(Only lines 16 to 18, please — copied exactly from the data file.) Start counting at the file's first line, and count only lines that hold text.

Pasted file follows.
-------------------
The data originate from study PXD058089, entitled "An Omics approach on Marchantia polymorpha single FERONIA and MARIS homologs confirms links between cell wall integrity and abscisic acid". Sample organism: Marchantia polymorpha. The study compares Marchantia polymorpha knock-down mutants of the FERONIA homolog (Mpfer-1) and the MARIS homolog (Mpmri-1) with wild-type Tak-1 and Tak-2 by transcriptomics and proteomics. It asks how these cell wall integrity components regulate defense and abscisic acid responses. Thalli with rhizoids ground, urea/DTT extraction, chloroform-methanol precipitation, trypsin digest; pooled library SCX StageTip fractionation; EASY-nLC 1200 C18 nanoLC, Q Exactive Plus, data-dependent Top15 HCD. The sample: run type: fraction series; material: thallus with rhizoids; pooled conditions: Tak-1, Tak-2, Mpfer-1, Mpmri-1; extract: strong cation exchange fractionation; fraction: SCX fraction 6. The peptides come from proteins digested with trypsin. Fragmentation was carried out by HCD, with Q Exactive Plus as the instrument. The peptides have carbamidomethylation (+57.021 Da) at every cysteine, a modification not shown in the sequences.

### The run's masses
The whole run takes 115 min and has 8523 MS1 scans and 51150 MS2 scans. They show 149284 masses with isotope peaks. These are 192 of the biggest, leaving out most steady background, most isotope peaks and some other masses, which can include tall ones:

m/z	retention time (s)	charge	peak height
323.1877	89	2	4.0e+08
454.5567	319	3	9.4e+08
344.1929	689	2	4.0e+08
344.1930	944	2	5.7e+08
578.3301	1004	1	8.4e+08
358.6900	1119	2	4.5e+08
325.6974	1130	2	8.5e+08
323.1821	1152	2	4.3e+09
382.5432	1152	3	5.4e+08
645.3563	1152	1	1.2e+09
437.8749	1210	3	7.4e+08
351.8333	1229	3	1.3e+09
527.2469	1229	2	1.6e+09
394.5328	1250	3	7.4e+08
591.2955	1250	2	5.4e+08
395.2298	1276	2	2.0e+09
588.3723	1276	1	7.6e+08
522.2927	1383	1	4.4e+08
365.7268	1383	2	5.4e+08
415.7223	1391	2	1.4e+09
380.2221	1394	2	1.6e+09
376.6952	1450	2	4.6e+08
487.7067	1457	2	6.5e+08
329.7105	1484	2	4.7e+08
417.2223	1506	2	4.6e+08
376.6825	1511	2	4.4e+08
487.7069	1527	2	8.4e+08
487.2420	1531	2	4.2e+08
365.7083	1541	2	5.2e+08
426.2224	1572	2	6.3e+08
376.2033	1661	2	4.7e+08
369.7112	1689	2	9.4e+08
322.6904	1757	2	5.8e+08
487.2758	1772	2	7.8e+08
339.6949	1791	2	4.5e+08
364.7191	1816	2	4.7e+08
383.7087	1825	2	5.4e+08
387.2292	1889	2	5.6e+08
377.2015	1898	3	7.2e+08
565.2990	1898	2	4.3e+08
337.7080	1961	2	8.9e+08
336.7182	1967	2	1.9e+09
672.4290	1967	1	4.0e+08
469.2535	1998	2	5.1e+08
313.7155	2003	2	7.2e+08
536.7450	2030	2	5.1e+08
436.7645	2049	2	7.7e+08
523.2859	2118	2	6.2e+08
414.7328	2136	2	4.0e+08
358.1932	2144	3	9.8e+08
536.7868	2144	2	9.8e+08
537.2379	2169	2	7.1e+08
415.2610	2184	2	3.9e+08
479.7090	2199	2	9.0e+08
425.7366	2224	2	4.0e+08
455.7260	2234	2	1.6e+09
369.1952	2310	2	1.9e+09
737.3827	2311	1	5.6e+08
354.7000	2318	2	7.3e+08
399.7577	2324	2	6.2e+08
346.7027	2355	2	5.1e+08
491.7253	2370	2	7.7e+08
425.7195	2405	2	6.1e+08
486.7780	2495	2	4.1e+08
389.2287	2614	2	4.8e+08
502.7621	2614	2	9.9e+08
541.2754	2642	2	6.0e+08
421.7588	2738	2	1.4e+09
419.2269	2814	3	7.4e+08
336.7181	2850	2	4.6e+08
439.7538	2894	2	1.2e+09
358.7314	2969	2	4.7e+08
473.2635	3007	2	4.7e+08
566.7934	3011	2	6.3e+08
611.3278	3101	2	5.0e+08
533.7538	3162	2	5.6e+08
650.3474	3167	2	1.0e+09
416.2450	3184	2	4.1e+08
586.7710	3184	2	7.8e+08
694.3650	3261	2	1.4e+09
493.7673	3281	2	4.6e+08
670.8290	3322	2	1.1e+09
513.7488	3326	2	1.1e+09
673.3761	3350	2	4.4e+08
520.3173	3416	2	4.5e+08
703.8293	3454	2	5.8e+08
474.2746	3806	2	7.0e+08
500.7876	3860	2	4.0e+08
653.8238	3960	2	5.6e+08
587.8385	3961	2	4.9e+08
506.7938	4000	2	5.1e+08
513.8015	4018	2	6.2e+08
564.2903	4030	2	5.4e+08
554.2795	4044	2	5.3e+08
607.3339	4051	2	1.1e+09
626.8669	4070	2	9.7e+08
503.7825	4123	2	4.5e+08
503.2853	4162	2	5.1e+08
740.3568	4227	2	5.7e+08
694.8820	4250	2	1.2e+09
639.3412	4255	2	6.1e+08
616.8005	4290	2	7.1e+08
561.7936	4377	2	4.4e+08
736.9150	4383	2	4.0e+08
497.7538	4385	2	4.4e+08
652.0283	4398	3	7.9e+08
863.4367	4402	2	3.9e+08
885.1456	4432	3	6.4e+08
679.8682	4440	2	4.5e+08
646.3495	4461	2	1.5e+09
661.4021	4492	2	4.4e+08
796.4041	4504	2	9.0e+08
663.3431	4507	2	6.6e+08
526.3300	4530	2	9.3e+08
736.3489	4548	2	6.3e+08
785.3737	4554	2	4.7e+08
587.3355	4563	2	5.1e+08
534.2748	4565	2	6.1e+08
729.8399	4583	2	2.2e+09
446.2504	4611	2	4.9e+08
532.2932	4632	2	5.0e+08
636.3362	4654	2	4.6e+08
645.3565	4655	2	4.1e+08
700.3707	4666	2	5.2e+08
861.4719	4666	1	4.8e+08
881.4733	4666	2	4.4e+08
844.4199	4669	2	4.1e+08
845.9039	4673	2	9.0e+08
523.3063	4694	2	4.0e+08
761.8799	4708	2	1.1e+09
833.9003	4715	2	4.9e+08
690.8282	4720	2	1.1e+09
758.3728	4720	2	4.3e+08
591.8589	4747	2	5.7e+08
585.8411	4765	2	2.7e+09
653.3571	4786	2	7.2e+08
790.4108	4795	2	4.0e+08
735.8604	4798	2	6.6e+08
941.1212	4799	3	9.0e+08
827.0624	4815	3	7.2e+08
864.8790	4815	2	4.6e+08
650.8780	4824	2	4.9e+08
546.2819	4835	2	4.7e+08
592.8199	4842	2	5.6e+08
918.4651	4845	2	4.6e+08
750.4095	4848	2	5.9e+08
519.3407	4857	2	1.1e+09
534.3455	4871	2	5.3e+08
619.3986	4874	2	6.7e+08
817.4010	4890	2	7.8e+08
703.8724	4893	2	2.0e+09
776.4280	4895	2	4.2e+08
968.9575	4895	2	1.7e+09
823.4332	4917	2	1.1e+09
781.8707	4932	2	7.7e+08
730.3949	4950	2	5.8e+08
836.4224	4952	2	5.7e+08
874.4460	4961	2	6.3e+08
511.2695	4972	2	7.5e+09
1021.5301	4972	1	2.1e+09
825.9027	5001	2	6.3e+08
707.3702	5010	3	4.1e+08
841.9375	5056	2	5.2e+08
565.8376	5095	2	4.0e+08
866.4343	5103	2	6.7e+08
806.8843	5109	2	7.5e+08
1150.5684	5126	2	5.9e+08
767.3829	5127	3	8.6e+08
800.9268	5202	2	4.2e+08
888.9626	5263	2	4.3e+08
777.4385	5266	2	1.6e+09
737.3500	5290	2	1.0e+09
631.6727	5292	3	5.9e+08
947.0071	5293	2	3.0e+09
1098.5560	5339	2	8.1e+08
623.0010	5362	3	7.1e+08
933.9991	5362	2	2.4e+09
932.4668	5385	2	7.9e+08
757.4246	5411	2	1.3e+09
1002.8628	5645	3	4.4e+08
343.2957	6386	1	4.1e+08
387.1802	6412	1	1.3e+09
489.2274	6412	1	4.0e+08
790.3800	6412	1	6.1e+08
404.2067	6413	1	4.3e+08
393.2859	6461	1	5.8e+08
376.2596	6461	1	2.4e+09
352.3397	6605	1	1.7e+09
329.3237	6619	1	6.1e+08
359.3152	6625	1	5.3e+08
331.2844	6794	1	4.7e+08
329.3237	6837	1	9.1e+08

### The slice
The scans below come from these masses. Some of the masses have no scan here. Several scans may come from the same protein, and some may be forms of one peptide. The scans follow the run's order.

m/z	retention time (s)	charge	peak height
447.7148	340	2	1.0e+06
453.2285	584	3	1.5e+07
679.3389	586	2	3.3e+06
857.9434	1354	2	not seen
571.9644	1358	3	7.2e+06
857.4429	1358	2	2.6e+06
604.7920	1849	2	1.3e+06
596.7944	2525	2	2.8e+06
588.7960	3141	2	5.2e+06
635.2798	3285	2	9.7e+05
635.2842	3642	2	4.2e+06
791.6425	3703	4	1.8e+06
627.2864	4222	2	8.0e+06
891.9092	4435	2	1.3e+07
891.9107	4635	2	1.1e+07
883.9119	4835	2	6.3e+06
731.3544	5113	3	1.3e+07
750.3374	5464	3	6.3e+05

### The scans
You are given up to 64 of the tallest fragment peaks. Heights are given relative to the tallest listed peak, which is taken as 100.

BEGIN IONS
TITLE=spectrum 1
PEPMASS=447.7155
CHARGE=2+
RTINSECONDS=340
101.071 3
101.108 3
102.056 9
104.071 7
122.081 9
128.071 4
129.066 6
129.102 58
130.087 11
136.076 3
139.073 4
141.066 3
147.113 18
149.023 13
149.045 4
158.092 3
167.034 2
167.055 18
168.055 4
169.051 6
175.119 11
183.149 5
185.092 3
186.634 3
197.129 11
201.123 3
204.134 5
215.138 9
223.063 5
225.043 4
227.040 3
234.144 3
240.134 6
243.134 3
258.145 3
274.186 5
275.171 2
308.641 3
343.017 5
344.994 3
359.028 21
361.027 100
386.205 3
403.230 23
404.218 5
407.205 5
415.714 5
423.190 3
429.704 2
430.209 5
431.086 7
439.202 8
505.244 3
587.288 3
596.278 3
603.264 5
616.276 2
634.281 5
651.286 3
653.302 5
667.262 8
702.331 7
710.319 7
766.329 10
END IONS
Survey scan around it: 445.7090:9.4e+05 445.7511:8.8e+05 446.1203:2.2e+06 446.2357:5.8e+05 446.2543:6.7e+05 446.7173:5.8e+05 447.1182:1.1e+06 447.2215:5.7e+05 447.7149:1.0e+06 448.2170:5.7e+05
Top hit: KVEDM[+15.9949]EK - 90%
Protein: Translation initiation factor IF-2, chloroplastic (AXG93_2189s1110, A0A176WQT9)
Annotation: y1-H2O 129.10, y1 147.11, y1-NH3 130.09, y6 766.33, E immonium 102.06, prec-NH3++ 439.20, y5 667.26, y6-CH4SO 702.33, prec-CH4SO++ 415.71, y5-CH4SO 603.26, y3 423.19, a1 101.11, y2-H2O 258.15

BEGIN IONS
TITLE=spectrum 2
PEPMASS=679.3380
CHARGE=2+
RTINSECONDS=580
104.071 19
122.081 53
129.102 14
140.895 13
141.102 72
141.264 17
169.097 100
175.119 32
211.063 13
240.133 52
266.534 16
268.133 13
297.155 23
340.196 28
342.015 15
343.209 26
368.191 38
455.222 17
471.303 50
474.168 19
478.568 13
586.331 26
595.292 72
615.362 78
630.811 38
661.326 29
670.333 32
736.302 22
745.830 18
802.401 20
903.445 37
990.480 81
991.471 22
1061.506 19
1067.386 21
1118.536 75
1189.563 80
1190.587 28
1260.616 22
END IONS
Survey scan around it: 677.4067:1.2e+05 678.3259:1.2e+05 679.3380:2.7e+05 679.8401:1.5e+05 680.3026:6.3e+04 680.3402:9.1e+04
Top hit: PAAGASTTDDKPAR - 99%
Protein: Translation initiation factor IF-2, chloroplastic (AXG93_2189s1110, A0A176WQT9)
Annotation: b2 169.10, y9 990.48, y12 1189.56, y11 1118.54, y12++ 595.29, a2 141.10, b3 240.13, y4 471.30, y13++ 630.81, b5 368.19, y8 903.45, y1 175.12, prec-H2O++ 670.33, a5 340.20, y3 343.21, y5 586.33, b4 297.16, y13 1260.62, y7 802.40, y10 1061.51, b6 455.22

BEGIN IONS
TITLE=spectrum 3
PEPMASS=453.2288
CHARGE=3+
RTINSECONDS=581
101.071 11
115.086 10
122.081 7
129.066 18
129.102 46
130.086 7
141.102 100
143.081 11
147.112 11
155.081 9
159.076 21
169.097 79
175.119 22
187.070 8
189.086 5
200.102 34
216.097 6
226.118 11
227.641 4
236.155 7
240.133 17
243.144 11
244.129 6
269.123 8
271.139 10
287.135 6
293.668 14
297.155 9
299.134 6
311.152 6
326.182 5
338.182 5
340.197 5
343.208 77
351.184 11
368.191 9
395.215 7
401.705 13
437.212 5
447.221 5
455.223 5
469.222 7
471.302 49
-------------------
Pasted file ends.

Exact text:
351.8333	1229	3	1.3e+09
527.2469	1229	2	1.6e+09
394.5328	1250	3	7.4e+08